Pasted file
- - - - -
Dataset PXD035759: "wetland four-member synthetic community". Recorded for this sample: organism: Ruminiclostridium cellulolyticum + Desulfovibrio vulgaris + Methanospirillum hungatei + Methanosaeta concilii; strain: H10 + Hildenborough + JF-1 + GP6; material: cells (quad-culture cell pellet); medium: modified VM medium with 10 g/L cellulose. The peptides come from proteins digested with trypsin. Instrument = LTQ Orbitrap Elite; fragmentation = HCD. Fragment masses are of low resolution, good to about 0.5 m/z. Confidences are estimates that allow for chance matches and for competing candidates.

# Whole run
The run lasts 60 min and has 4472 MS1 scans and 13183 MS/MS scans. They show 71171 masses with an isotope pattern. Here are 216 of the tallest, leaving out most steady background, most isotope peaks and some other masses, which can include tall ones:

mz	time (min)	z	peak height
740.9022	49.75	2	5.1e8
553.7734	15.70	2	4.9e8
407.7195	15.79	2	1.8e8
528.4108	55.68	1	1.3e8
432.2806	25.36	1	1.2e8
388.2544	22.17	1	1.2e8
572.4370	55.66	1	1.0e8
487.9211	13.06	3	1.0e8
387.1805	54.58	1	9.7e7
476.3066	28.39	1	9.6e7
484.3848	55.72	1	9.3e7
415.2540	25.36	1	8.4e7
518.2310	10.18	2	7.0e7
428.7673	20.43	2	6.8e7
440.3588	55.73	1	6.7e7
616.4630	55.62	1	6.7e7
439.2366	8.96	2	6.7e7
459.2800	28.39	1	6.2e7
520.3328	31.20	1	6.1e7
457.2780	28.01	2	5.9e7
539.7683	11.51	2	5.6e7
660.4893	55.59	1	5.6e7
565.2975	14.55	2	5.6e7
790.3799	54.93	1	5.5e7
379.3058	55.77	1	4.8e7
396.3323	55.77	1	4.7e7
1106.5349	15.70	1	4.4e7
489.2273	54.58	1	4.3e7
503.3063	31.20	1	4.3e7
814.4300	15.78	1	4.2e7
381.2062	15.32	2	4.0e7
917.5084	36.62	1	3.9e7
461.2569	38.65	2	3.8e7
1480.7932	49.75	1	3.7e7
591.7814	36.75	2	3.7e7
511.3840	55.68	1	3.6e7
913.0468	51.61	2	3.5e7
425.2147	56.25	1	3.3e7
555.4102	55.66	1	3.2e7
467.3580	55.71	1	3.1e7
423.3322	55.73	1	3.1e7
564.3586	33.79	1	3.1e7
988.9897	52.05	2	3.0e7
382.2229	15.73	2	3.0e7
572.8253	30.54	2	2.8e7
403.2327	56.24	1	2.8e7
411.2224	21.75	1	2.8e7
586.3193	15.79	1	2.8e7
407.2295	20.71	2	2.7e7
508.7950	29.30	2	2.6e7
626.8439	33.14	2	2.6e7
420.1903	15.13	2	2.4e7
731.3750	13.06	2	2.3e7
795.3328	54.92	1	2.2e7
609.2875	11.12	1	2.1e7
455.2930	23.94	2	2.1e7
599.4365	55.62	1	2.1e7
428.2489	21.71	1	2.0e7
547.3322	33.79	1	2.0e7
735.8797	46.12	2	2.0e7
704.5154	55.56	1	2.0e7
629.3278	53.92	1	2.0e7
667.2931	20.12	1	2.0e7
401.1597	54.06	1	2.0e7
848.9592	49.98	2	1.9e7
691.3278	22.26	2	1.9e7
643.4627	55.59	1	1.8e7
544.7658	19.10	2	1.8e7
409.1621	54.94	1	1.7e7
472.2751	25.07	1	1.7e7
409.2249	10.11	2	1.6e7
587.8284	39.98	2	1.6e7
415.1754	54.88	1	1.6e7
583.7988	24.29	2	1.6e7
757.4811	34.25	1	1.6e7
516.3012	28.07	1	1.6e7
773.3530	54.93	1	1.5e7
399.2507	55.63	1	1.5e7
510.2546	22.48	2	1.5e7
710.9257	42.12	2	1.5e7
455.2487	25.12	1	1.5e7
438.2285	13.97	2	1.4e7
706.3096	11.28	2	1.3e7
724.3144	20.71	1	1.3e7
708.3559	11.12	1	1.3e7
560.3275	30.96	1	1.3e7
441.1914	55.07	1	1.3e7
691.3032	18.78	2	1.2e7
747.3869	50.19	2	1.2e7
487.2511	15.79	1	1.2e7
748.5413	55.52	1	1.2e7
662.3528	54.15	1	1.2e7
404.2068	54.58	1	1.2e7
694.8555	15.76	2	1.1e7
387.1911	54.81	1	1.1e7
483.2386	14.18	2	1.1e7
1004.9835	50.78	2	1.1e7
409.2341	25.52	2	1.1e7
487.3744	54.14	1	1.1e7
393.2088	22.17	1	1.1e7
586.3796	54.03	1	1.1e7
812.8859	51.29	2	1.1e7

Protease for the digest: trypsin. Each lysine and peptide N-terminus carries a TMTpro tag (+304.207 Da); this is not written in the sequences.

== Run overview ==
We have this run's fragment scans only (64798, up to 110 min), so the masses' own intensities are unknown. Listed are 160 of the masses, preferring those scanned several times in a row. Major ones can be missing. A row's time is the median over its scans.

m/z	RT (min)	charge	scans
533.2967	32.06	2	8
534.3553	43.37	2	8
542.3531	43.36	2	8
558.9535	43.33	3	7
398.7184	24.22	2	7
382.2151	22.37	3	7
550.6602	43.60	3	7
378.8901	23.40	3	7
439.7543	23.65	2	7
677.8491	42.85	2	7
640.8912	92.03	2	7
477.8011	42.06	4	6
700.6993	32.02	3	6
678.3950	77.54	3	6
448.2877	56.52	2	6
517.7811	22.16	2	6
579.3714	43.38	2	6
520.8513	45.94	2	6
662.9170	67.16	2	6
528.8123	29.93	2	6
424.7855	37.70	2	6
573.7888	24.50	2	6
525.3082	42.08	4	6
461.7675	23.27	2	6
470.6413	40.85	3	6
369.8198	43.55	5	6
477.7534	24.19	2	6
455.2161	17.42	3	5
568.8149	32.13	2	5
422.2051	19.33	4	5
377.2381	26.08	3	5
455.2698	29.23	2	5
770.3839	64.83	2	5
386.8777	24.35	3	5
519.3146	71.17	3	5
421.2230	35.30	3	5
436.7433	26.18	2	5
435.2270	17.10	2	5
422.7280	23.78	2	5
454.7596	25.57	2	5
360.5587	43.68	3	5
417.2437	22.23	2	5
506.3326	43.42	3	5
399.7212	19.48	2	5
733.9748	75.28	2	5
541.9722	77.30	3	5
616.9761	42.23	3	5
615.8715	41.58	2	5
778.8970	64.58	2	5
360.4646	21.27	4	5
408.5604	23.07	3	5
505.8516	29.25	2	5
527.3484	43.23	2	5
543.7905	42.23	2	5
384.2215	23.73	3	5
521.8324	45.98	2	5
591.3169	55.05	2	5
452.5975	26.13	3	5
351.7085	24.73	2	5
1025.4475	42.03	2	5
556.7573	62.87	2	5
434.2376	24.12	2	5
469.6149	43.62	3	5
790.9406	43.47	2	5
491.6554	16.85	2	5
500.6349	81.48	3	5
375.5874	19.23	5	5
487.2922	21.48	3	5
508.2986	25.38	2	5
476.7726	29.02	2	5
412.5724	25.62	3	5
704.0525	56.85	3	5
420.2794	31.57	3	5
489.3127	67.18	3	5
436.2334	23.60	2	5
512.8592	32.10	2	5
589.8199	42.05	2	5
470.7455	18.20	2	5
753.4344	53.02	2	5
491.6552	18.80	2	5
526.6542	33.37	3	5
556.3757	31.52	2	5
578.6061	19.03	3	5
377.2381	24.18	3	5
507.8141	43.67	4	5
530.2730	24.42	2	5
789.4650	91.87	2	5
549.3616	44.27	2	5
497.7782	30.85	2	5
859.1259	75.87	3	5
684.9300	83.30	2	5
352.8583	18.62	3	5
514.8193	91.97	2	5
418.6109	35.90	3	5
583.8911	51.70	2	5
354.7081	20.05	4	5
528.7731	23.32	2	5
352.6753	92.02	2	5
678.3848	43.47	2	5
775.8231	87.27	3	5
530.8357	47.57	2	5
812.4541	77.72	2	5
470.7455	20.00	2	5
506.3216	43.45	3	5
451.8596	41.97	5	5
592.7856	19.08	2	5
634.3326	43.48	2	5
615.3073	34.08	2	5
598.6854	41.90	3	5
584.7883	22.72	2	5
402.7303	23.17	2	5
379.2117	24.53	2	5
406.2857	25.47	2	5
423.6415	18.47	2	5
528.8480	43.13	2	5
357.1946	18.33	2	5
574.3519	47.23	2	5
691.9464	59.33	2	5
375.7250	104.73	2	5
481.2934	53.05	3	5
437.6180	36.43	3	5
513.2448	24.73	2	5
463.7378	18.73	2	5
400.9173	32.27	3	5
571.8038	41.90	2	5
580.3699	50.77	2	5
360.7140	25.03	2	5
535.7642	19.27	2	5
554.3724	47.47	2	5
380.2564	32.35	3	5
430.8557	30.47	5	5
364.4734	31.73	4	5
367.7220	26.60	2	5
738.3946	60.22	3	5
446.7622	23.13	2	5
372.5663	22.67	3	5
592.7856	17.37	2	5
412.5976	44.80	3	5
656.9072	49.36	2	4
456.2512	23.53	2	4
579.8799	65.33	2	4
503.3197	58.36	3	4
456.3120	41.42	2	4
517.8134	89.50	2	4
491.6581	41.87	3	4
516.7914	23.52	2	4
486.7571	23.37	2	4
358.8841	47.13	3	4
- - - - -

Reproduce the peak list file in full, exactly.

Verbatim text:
Dataset PXD035759: "wetland four-member synthetic community". Recorded for this sample: organism: Ruminiclostridium cellulolyticum + Desulfovibrio vulgaris + Methanospirillum hungatei + Methanosaeta concilii; strain: H10 + Hildenborough + JF-1 + GP6; material: cells (quad-culture cell pellet); medium: modified VM medium with 10 g/L cellulose. The peptides come from proteins digested with trypsin. Instrument = LTQ Orbitrap Elite; fragmentation = HCD. Fragment masses are of low resolution, good to about 0.5 m/z. Confidences are estimates that allow for chance matches and for competing candidates.

# Whole run
The run lasts 60 min and has 4472 MS1 scans and 13183 MS/MS scans. They show 71171 masses with an isotope pattern. Here are 216 of the tallest, leaving out most steady background, most isotope peaks and some other masses, which can include tall ones:

mz	time (min)	z	peak height
740.9022	49.75	2	5.1e8
553.7734	15.70	2	4.9e8
407.7195	15.79	2	1.8e8
528.4108	55.68	1	1.3e8
432.2806	25.36	1	1.2e8
388.2544	22.17	1	1.2e8
572.4370	55.66	1	1.0e8
487.9211	13.06	3	1.0e8
387.1805	54.58	1	9.7e7
476.3066	28.39	1	9.6e7
484.3848	55.72	1	9.3e7
415.2540	25.36	1	8.4e7
518.2310	10.18	2	7.0e7
428.7673	20.43	2	6.8e7
440.3588	55.73	1	6.7e7
616.4630	55.62	1	6.7e7
439.2366	8.96	2	6.7e7
459.2800	28.39	1	6.2e7
520.3328	31.20	1	6.1e7
457.2780	28.01	2	5.9e7
539.7683	11.51	2	5.6e7
660.4893	55.59	1	5.6e7
565.2975	14.55	2	5.6e7
790.3799	54.93	1	5.5e7
379.3058	55.77	1	4.8e7
396.3323	55.77	1	4.7e7
1106.5349	15.70	1	4.4e7
489.2273	54.58	1	4.3e7
503.3063	31.20	1	4.3e7
814.4300	15.78	1	4.2e7
381.2062	15.32	2	4.0e7
917.5084	36.62	1	3.9e7
461.2569	38.65	2	3.8e7
1480.7932	49.75	1	3.7e7
591.7814	36.75	2	3.7e7
511.3840	55.68	1	3.6e7
913.0468	51.61	2	3.5e7
425.2147	56.25	1	3.3e7
555.4102	55.66	1	3.2e7
467.3580	55.71	1	3.1e7
423.3322	55.73	1	3.1e7
564.3586	33.79	1	3.1e7
988.9897	52.05	2	3.0e7
382.2229	15.73	2	3.0e7
572.8253	30.54	2	2.8e7
403.2327	56.24	1	2.8e7
411.2224	21.75	1	2.8e7
586.3193	15.79	1	2.8e7
407.2295	20.71	2	2.7e7
508.7950	29.30	2	2.6e7
626.8439	33.14	2	2.6e7
420.1903	15.13	2	2.4e7
731.3750	13.06	2	2.3e7
795.3328	54.92	1	2.2e7
609.2875	11.12	1	2.1e7
455.2930	23.94	2	2.1e7
599.4365	55.62	1	2.1e7
428.2489	21.71	1	2.0e7
547.3322	33.79	1	2.0e7
735.8797	46.12	2	2.0e7
704.5154	55.56	1	2.0e7
629.3278	53.92	1	2.0e7
667.2931	20.12	1	2.0e7
401.1597	54.06	1	2.0e7
848.9592	49.98	2	1.9e7
691.3278	22.26	2	1.9e7
643.4627	55.59	1	1.8e7
544.7658	19.10	2	1.8e7
409.1621	54.94	1	1.7e7
472.2751	25.07	1	1.7e7
409.2249	10.11	2	1.6e7
587.8284	39.98	2	1.6e7
415.1754	54.88	1	1.6e7
583.7988	24.29	2	1.6e7
757.4811	34.25	1	1.6e7
516.3012	28.07	1	1.6e7
773.3530	54.93	1	1.5e7
399.2507	55.63	1	1.5e7
510.2546	22.48	2	1.5e7
710.9257	42.12	2	1.5e7
455.2487	25.12	1	1.5e7
438.2285	13.97	2	1.4e7
706.3096	11.28	2	1.3e7
724.3144	20.71	1	1.3e7
708.3559	11.12	1	1.3e7
560.3275	30.96	1	1.3e7
441.1914	55.07	1	1.3e7
691.3032	18.78	2	1.2e7
747.3869	50.19	2	1.2e7
487.2511	15.79	1	1.2e7
748.5413	55.52	1	1.2e7
662.3528	54.15	1	1.2e7
404.2068	54.58	1	1.2e7
694.8555	15.76	2	1.1e7
387.1911	54.81	1	1.1e7
483.2386	14.18	2	1.1e7
1004.9835	50.78	2	1.1e7
409.2341	25.52	2	1.1e7
487.3744	54.14	1	1.1e7
393.2088	22.17	1	1.1e7
586.3796	54.03	1	1.1e7
812.8859	51.29	2	1.1e7

Protease for the digest: trypsin. Each lysine and peptide N-terminus carries a TMTpro tag (+304.207 Da); this is not written in the sequences.

== Run overview ==
We have this run's fragment scans only (64798, up to 110 min), so the masses' own intensities are unknown. Listed are 160 of the masses, preferring those scanned several times in a row. Major ones can be missing. A row's time is the median over its scans.

m/z	RT (min)	charge	scans
533.2967	32.06	2	8
534.3553	43.37	2	8
542.3531	43.36	2	8
558.9535	43.33	3	7
398.7184	24.22	2	7
382.2151	22.37	3	7
550.6602	43.60	3	7
378.8901	23.40	3	7
439.7543	23.65	2	7
677.8491	42.85	2	7
640.8912	92.03	2	7
477.8011	42.06	4	6
700.6993	32.02	3	6
678.3950	77.54	3	6
448.2877	56.52	2	6
517.7811	22.16	2	6
579.3714	43.38	2	6
520.8513	45.94	2	6
662.9170	67.16	2	6
528.8123	29.93	2	6
424.7855	37.70	2	6
573.7888	24.50	2	6
525.3082	42.08	4	6
461.7675	23.27	2	6
470.6413	40.85	3	6
369.8198	43.55	5	6
477.7534	24.19	2	6
455.2161	17.42	3	5
568.8149	32.13	2	5
422.2051	19.33	4	5
377.2381	26.08	3	5
455.2698	29.23	2	5
770.3839	64.83	2	5
386.8777	24.35	3	5
519.3146	71.17	3	5
421.2230	35.30	3	5
436.7433	26.18	2	5
435.2270	17.10	2	5
422.7280	23.78	2	5
454.7596	25.57	2	5
360.5587	43.68	3	5
417.2437	22.23	2	5
506.3326	43.42	3	5
399.7212	19.48	2	5
733.9748	75.28	2	5
541.9722	77.30	3	5
616.9761	42.23	3	5
615.8715	41.58	2	5
778.8970	64.58	2	5
360.4646	21.27	4	5
408.5604	23.07	3	5
505.8516	29.25	2	5
527.3484	43.23	2	5
543.7905	42.23	2	5
384.2215	23.73	3	5
521.8324	45.98	2	5
591.3169	55.05	2	5
452.5975	26.13	3	5
351.7085	24.73	2	5
1025.4475	42.03	2	5
556.7573	62.87	2	5
434.2376	24.12	2	5
469.6149	43.62	3	5
790.9406	43.47	2	5
491.6554	16.85	2	5
500.6349	81.48	3	5
375.5874	19.23	5	5
487.2922	21.48	3	5
508.2986	25.38	2	5
476.7726	29.02	2	5
412.5724	25.62	3	5
704.0525	56.85	3	5
420.2794	31.57	3	5
489.3127	67.18	3	5
436.2334	23.60	2	5
512.8592	32.10	2	5
589.8199	42.05	2	5
470.7455	18.20	2	5
753.4344	53.02	2	5
491.6552	18.80	2	5
526.6542	33.37	3	5
556.3757	31.52	2	5
578.6061	19.03	3	5
377.2381	24.18	3	5
507.8141	43.67	4	5
530.2730	24.42	2	5
789.4650	91.87	2	5
549.3616	44.27	2	5
497.7782	30.85	2	5
859.1259	75.87	3	5
684.9300	83.30	2	5
352.8583	18.62	3	5
514.8193	91.97	2	5
418.6109	35.90	3	5
583.8911	51.70	2	5
354.7081	20.05	4	5
528.7731	23.32	2	5
352.6753	92.02	2	5
678.3848	43.47	2	5
775.8231	87.27	3	5
530.8357	47.57	2	5
812.4541	77.72	2	5
470.7455	20.00	2	5
506.3216	43.45	3	5
451.8596	41.97	5	5
592.7856	19.08	2	5
634.3326	43.48	2	5
615.3073	34.08	2	5
598.6854	41.90	3	5
584.7883	22.72	2	5
402.7303	23.17	2	5
379.2117	24.53	2	5
406.2857	25.47	2	5
423.6415	18.47	2	5
528.8480	43.13	2	5
357.1946	18.33	2	5
574.3519	47.23	2	5
691.9464	59.33	2	5
375.7250	104.73	2	5
481.2934	53.05	3	5
437.6180	36.43	3	5
513.2448	24.73	2	5
463.7378	18.73	2	5
400.9173	32.27	3	5
571.8038	41.90	2	5
580.3699	50.77	2	5
360.7140	25.03	2	5
535.7642	19.27	2	5
554.3724	47.47	2	5
380.2564	32.35	3	5
430.8557	30.47	5	5
364.4734	31.73	4	5
367.7220	26.60	2	5
738.3946	60.22	3	5
446.7622	23.13	2	5
372.5663	22.67	3	5
592.7856	17.37	2	5
412.5976	44.80	3	5
656.9072	49.36	2	4
456.2512	23.53	2	4
579.8799	65.33	2	4
503.3197	58.36	3	4
456.3120	41.42	2	4
517.8134	89.50	2	4
491.6581	41.87	3	4
516.7914	23.52	2	4
486.7571	23.37	2	4
358.8841	47.13	3	4